Each year the National Weather Service has its Hurricane Awareness Week. In Vermont, the awareness day takes place Monday, July 16.
Tropical Storm Irene is still fresh on the minds of Vermonters/New Yorkers/ and those in New Hampshire. The storm wreaked havoc on homes, businesses, and affected everyone in this area is some way, shape, or form.
Governor Shumlin of Vermont released a statement regarding Hurricane Awareness Day,
"Vermont has suffered several major storms, including last summer's Tropical Storm Irene, in the 19 months I've been Governor. We have learned the critical importance of planning at the state, local and individual level for these disasters," said Gov. Peter Shumlin. "There is every reason to expect more weather challenges, making planning and preparation for hurricanes – and all major weather events, including blizzards and ice storms – even more important."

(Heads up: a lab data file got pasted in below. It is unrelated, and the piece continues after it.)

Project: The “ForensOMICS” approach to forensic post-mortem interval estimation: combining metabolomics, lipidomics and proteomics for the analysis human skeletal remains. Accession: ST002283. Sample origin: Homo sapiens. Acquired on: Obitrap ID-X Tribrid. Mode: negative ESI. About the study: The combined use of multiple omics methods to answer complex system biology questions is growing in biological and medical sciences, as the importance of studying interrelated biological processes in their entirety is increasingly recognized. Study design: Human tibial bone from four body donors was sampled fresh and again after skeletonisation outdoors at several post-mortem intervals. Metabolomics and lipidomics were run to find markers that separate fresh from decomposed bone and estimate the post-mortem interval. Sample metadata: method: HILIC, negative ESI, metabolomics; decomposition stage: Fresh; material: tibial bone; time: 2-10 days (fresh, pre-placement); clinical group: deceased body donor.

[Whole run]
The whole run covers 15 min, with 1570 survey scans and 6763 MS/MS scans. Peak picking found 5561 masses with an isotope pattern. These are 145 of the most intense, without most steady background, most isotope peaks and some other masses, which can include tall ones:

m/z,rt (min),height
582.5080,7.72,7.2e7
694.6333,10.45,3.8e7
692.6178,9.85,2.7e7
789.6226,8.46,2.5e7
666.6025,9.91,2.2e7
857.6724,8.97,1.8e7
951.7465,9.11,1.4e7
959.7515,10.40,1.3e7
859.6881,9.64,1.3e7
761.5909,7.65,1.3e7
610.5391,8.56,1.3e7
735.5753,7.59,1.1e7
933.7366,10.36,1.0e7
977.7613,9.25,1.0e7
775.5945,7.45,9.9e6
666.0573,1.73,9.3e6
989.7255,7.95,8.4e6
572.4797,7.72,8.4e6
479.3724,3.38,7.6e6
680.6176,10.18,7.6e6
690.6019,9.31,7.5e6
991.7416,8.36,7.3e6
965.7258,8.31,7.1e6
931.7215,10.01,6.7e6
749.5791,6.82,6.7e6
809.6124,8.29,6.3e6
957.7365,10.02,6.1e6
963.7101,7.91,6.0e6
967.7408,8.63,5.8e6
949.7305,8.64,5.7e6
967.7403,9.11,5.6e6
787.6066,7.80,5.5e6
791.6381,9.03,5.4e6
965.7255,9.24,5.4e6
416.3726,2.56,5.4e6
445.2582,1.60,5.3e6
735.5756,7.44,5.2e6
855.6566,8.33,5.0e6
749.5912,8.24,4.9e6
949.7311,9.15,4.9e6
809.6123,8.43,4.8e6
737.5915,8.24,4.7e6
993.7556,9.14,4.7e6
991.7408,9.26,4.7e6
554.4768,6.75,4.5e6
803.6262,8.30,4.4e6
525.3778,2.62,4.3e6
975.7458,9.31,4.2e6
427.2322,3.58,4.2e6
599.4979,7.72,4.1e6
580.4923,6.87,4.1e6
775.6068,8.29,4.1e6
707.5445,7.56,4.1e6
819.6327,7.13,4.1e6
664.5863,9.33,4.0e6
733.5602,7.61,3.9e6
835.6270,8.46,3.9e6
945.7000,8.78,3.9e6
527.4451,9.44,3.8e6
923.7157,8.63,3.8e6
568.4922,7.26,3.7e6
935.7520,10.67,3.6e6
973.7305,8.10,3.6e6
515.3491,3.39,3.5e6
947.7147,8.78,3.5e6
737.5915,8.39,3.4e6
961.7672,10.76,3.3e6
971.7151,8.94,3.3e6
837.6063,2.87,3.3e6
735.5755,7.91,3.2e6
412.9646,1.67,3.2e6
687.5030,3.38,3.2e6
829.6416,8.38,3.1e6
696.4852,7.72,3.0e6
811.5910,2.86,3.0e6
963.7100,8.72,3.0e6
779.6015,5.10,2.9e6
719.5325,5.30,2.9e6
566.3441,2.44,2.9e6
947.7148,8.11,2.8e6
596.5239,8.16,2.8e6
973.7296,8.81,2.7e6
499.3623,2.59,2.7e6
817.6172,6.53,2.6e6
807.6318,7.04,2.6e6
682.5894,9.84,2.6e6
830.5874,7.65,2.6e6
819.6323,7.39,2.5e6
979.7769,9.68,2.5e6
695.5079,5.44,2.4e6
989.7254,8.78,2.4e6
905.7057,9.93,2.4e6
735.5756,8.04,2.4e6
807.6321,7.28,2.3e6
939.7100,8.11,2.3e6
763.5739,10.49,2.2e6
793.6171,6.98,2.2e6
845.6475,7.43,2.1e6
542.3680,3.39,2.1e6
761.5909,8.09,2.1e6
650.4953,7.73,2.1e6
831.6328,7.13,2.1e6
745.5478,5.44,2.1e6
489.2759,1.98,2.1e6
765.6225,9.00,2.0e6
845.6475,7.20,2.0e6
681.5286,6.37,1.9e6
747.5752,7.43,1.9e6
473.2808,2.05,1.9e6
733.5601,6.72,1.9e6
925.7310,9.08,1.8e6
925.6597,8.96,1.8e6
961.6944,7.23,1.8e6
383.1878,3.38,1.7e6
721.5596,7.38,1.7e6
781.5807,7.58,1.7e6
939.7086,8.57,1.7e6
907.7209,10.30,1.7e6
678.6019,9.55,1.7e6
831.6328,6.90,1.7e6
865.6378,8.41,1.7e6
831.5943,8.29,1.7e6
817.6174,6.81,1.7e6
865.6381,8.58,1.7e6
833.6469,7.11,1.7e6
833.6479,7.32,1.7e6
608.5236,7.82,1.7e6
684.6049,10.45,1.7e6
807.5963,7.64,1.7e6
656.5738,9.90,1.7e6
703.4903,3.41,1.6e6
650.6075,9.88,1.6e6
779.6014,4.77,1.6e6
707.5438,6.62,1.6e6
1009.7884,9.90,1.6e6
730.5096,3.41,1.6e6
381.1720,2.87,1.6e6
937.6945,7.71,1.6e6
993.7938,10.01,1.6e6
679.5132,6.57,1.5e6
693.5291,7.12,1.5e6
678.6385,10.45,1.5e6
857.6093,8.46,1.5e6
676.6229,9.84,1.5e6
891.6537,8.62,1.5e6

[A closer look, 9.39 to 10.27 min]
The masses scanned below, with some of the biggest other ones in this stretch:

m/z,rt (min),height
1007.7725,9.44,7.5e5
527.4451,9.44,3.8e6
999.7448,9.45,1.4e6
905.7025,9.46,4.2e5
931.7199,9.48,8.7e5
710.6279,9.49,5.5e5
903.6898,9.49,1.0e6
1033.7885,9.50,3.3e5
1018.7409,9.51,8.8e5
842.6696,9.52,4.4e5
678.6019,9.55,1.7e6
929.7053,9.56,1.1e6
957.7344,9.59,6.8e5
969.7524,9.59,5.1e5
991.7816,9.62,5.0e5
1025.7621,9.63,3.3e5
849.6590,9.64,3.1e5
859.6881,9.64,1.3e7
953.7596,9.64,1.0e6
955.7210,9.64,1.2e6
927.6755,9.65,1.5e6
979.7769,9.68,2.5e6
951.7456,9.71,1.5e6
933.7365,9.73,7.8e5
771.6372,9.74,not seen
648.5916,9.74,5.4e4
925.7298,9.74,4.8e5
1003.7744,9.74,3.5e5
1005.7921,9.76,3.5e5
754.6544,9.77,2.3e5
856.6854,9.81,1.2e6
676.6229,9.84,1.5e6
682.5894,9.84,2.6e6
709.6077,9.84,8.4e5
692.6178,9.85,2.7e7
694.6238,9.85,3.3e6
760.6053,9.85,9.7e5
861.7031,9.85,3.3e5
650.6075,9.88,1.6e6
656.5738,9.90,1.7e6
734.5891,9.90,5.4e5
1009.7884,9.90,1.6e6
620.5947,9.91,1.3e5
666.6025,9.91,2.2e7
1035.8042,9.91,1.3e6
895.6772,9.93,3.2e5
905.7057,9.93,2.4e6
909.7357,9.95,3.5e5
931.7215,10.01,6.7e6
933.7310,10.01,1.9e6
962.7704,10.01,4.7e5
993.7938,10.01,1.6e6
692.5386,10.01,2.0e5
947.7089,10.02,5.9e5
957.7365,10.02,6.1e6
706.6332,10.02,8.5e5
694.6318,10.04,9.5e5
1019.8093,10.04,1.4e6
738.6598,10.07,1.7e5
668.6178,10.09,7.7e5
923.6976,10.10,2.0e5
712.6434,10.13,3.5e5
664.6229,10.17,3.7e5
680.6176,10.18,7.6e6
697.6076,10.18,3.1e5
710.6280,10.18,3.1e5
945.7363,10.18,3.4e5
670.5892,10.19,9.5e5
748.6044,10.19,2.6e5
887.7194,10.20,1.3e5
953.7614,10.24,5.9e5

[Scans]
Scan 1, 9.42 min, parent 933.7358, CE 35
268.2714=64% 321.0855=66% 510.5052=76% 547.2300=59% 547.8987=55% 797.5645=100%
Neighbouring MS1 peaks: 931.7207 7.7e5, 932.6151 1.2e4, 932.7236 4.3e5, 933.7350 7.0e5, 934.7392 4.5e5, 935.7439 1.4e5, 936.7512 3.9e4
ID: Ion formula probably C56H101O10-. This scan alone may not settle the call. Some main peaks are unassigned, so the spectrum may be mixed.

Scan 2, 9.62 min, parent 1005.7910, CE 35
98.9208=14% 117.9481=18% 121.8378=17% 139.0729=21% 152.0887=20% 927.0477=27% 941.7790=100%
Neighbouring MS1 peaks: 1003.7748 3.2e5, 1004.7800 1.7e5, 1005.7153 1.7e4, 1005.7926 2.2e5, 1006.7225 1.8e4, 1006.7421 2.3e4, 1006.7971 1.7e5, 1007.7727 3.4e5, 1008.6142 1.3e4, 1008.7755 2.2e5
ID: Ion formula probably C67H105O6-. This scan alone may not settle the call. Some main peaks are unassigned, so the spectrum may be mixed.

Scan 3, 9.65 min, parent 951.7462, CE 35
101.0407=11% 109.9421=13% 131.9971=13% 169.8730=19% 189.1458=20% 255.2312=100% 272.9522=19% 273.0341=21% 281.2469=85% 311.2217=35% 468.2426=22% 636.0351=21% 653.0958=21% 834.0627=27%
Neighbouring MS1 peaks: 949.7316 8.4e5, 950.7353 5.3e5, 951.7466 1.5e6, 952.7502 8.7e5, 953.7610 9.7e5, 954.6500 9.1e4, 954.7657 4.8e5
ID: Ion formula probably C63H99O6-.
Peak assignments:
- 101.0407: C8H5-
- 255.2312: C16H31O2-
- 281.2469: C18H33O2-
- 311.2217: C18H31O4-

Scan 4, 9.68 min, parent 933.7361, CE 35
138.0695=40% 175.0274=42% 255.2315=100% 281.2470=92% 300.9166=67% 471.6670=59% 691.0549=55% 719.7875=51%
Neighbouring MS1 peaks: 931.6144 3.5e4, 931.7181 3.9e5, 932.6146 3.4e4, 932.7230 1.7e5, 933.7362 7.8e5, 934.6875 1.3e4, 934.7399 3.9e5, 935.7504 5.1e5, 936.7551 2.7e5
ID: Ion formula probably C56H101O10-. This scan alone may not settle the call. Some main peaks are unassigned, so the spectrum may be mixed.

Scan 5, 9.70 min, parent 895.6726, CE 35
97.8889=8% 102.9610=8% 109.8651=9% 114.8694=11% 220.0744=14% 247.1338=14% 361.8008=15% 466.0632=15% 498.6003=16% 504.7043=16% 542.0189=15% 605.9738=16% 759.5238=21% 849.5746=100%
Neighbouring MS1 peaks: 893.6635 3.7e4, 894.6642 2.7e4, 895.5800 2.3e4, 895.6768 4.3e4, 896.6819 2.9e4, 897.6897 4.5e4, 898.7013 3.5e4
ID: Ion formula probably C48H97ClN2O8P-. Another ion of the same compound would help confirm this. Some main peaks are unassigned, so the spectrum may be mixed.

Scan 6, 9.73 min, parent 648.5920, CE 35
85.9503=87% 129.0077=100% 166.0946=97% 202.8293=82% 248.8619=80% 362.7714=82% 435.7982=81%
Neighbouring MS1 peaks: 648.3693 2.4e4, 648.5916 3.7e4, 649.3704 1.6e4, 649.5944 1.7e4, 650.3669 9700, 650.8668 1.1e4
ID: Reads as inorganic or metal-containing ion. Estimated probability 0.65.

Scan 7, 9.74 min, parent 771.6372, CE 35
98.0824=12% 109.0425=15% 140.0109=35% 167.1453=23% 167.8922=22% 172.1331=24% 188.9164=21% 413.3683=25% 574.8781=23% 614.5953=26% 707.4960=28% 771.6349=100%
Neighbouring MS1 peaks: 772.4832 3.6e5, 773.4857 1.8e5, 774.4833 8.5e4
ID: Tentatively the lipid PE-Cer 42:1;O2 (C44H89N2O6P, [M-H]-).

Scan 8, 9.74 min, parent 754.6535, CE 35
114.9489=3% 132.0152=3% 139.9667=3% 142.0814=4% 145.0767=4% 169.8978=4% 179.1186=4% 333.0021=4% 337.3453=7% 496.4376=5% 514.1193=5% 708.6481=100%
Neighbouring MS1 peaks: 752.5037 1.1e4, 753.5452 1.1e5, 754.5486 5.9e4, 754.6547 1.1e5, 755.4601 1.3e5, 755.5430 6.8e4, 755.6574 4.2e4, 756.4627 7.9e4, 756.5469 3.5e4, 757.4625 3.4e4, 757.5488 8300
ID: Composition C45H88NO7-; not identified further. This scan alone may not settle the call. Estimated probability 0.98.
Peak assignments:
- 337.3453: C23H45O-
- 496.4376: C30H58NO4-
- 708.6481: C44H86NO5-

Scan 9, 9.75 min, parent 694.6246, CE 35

While Irene will go down in the record books for Vermont, a direct hit like that is uncommon. Typically the North Country gets tropical storms or hurricanes in the form of remnants. Remnants from as far away as the Gulf of Mexico can move northeast and cause flooding and problems in our area from the leftover heavy rain.
- In September 1999, Tropical Storm Floyd delivered similar amounts of rain compared to Irene. However prior to that storm, the ground was much drier than the days leading up to Irene. Thus flooding was not as bad, but it will happened. With that storm, damage also came in the form of wind as gusts reached in excess of 50 mph.
- In August of 1995 Tropical Storm Dean made landfall across Texas but the remnants of the storm reached Vermont and dropped up to eight inches of rain! According to the National Weather Service in Burlington, devastating flooding resulted along the Lamoille River.
Here are tips to lessen the impact of these rare events, courtesy the National Weather Service in Burlington, VT:
-Meteorologist Steve Glazier